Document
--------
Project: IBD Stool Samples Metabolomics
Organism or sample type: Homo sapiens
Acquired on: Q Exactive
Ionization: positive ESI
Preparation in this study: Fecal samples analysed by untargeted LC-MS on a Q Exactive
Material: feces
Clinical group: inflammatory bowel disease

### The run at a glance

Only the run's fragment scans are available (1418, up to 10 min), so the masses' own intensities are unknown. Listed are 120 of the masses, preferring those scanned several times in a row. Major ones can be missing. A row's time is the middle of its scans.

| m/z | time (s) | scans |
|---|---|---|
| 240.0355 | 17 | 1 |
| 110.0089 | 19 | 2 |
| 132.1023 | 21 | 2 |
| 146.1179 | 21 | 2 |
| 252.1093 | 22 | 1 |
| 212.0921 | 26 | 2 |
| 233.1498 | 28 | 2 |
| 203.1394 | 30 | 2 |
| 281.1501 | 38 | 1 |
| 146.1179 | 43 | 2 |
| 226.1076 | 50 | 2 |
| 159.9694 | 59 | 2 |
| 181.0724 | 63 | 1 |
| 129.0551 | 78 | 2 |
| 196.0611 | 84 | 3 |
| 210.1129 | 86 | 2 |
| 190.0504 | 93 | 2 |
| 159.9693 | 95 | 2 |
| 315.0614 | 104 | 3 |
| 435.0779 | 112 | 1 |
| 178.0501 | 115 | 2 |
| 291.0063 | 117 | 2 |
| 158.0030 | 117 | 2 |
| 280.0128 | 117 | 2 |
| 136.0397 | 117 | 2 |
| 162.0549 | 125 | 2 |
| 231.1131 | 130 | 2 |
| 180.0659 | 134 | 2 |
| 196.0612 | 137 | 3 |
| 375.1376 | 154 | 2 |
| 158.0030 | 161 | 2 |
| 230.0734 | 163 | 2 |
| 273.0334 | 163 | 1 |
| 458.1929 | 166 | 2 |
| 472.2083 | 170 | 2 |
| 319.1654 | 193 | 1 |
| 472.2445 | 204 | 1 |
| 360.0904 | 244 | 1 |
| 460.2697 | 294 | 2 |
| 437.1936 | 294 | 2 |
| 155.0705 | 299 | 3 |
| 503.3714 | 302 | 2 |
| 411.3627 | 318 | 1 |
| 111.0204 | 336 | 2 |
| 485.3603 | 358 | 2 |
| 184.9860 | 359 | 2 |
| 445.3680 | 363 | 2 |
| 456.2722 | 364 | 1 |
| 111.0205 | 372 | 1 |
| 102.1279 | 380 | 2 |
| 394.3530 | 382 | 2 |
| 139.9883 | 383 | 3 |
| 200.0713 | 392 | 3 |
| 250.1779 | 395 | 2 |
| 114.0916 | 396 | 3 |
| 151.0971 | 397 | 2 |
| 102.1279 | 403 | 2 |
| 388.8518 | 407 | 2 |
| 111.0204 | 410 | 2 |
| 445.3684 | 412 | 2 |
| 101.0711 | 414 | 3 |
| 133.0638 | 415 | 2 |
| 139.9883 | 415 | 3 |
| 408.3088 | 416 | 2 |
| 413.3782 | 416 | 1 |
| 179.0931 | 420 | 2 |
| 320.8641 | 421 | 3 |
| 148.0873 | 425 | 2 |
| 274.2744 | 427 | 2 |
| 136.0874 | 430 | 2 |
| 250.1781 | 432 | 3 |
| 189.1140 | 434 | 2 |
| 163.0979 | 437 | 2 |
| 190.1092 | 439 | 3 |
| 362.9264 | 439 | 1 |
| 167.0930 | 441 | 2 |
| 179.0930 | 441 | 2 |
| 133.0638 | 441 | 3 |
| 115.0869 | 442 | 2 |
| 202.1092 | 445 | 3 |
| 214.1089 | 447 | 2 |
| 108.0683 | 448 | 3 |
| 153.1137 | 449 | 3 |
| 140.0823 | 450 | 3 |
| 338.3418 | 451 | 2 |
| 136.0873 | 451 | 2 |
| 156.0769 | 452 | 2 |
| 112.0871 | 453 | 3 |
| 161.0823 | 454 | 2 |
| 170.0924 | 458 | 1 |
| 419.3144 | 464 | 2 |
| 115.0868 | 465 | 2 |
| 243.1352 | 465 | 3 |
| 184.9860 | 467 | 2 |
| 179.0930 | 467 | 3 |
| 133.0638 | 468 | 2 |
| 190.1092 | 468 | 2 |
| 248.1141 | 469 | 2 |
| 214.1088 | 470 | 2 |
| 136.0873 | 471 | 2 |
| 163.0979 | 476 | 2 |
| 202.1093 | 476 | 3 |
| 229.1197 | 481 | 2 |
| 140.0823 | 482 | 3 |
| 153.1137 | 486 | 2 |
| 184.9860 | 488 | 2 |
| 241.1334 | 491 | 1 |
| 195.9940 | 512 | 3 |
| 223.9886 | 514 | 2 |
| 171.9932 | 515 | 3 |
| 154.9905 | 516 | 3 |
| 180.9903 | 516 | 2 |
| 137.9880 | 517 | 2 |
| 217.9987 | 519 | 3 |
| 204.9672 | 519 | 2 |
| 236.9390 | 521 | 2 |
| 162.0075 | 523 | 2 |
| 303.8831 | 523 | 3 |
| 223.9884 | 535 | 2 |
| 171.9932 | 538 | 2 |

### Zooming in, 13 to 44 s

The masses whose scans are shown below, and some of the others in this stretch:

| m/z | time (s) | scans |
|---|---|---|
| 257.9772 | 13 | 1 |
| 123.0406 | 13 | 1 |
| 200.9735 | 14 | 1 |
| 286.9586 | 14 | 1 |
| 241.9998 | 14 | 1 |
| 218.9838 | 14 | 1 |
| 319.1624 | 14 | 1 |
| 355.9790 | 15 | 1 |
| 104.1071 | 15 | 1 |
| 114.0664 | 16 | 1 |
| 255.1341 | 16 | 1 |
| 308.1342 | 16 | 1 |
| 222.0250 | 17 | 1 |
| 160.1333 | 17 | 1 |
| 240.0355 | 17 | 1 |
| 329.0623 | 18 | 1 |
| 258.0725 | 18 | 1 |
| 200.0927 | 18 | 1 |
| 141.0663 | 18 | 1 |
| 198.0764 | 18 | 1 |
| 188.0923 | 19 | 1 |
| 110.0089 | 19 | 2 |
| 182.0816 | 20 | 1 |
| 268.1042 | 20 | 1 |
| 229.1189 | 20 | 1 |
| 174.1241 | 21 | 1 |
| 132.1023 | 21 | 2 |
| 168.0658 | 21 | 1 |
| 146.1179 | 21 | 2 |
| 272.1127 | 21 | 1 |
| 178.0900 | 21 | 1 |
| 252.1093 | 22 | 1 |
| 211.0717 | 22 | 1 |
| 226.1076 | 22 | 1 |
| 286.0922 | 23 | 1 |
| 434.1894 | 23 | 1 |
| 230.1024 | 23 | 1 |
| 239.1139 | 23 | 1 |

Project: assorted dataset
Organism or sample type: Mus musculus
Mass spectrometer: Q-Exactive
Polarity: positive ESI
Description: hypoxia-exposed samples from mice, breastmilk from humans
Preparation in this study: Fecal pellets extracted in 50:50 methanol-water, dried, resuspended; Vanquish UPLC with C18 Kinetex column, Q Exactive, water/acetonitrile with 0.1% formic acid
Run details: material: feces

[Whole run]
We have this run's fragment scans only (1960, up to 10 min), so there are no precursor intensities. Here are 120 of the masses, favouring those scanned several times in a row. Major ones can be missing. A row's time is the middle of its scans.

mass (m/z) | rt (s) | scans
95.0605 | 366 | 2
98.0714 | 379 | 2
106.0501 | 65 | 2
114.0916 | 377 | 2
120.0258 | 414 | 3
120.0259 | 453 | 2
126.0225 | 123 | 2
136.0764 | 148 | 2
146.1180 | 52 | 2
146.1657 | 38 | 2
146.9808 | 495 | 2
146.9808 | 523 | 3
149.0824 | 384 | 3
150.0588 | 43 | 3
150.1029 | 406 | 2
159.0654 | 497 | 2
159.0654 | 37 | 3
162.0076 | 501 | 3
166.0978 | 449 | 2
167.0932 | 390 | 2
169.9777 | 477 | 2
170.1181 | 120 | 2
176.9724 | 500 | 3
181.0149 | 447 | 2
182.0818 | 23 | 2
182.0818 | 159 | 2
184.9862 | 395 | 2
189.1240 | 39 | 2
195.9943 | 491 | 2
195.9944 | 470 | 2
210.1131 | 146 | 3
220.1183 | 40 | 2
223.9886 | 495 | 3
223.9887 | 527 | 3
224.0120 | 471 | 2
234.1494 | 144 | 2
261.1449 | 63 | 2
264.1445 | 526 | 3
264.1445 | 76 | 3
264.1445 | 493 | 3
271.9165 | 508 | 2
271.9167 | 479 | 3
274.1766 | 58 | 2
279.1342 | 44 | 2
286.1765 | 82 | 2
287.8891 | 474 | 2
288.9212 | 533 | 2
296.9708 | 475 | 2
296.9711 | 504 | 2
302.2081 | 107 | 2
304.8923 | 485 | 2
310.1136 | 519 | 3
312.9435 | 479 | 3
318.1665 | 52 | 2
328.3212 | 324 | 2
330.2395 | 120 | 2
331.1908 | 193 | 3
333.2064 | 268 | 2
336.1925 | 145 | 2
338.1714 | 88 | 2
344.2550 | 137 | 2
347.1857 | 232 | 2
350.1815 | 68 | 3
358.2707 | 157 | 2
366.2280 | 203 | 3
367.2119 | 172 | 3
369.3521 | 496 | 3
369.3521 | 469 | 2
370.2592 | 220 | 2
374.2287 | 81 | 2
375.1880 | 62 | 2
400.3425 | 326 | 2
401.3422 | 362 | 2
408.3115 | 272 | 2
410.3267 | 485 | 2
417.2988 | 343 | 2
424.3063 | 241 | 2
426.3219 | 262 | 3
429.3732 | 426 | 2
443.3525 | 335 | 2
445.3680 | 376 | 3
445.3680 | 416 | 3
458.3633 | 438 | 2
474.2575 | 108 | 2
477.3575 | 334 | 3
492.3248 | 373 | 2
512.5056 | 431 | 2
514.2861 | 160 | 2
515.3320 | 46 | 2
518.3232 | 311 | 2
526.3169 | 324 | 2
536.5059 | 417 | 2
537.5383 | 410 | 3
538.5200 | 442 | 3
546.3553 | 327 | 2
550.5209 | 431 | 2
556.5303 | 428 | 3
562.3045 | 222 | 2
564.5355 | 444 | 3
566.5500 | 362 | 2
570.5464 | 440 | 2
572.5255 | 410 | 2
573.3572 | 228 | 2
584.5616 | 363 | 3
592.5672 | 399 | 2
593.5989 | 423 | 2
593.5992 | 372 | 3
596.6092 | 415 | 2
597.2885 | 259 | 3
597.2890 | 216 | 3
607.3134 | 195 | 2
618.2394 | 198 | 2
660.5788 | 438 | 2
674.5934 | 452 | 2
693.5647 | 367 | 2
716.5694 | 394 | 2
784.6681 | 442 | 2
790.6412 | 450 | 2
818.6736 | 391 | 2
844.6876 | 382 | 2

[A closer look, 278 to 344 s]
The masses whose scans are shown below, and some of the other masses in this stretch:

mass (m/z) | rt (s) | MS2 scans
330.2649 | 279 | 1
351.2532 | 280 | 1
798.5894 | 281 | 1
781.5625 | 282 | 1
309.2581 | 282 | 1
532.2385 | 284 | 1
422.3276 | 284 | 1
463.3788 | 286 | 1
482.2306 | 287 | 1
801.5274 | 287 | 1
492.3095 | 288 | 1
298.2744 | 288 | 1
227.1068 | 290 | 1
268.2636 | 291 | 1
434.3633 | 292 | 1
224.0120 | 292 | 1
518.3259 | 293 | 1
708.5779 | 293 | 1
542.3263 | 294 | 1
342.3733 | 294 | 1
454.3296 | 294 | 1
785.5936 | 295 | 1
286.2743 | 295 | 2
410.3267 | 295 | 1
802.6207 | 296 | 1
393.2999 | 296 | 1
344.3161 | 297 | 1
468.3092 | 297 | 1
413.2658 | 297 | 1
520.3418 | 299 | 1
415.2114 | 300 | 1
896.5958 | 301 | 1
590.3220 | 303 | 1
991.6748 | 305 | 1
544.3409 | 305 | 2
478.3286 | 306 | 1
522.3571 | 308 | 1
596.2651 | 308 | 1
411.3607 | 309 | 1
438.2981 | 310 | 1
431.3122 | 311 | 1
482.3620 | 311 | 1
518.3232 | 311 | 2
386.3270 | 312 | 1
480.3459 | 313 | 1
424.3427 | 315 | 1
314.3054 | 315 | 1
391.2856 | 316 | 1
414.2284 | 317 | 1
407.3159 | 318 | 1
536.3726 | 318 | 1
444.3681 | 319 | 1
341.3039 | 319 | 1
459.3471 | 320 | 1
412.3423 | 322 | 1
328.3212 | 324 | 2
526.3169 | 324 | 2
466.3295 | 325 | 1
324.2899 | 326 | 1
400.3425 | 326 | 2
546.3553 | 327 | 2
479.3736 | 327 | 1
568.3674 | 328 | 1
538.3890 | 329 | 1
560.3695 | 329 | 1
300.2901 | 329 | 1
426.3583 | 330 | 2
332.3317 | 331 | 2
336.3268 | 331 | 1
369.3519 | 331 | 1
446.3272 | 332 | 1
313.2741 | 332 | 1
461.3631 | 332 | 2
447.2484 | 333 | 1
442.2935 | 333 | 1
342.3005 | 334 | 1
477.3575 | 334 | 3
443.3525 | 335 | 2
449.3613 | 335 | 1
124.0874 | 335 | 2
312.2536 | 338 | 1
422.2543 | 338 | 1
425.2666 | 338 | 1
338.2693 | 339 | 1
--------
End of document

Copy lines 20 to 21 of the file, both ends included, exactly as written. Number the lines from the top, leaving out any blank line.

| 281.1501 | 38 | 1 |
| 146.1179 | 43 | 2 |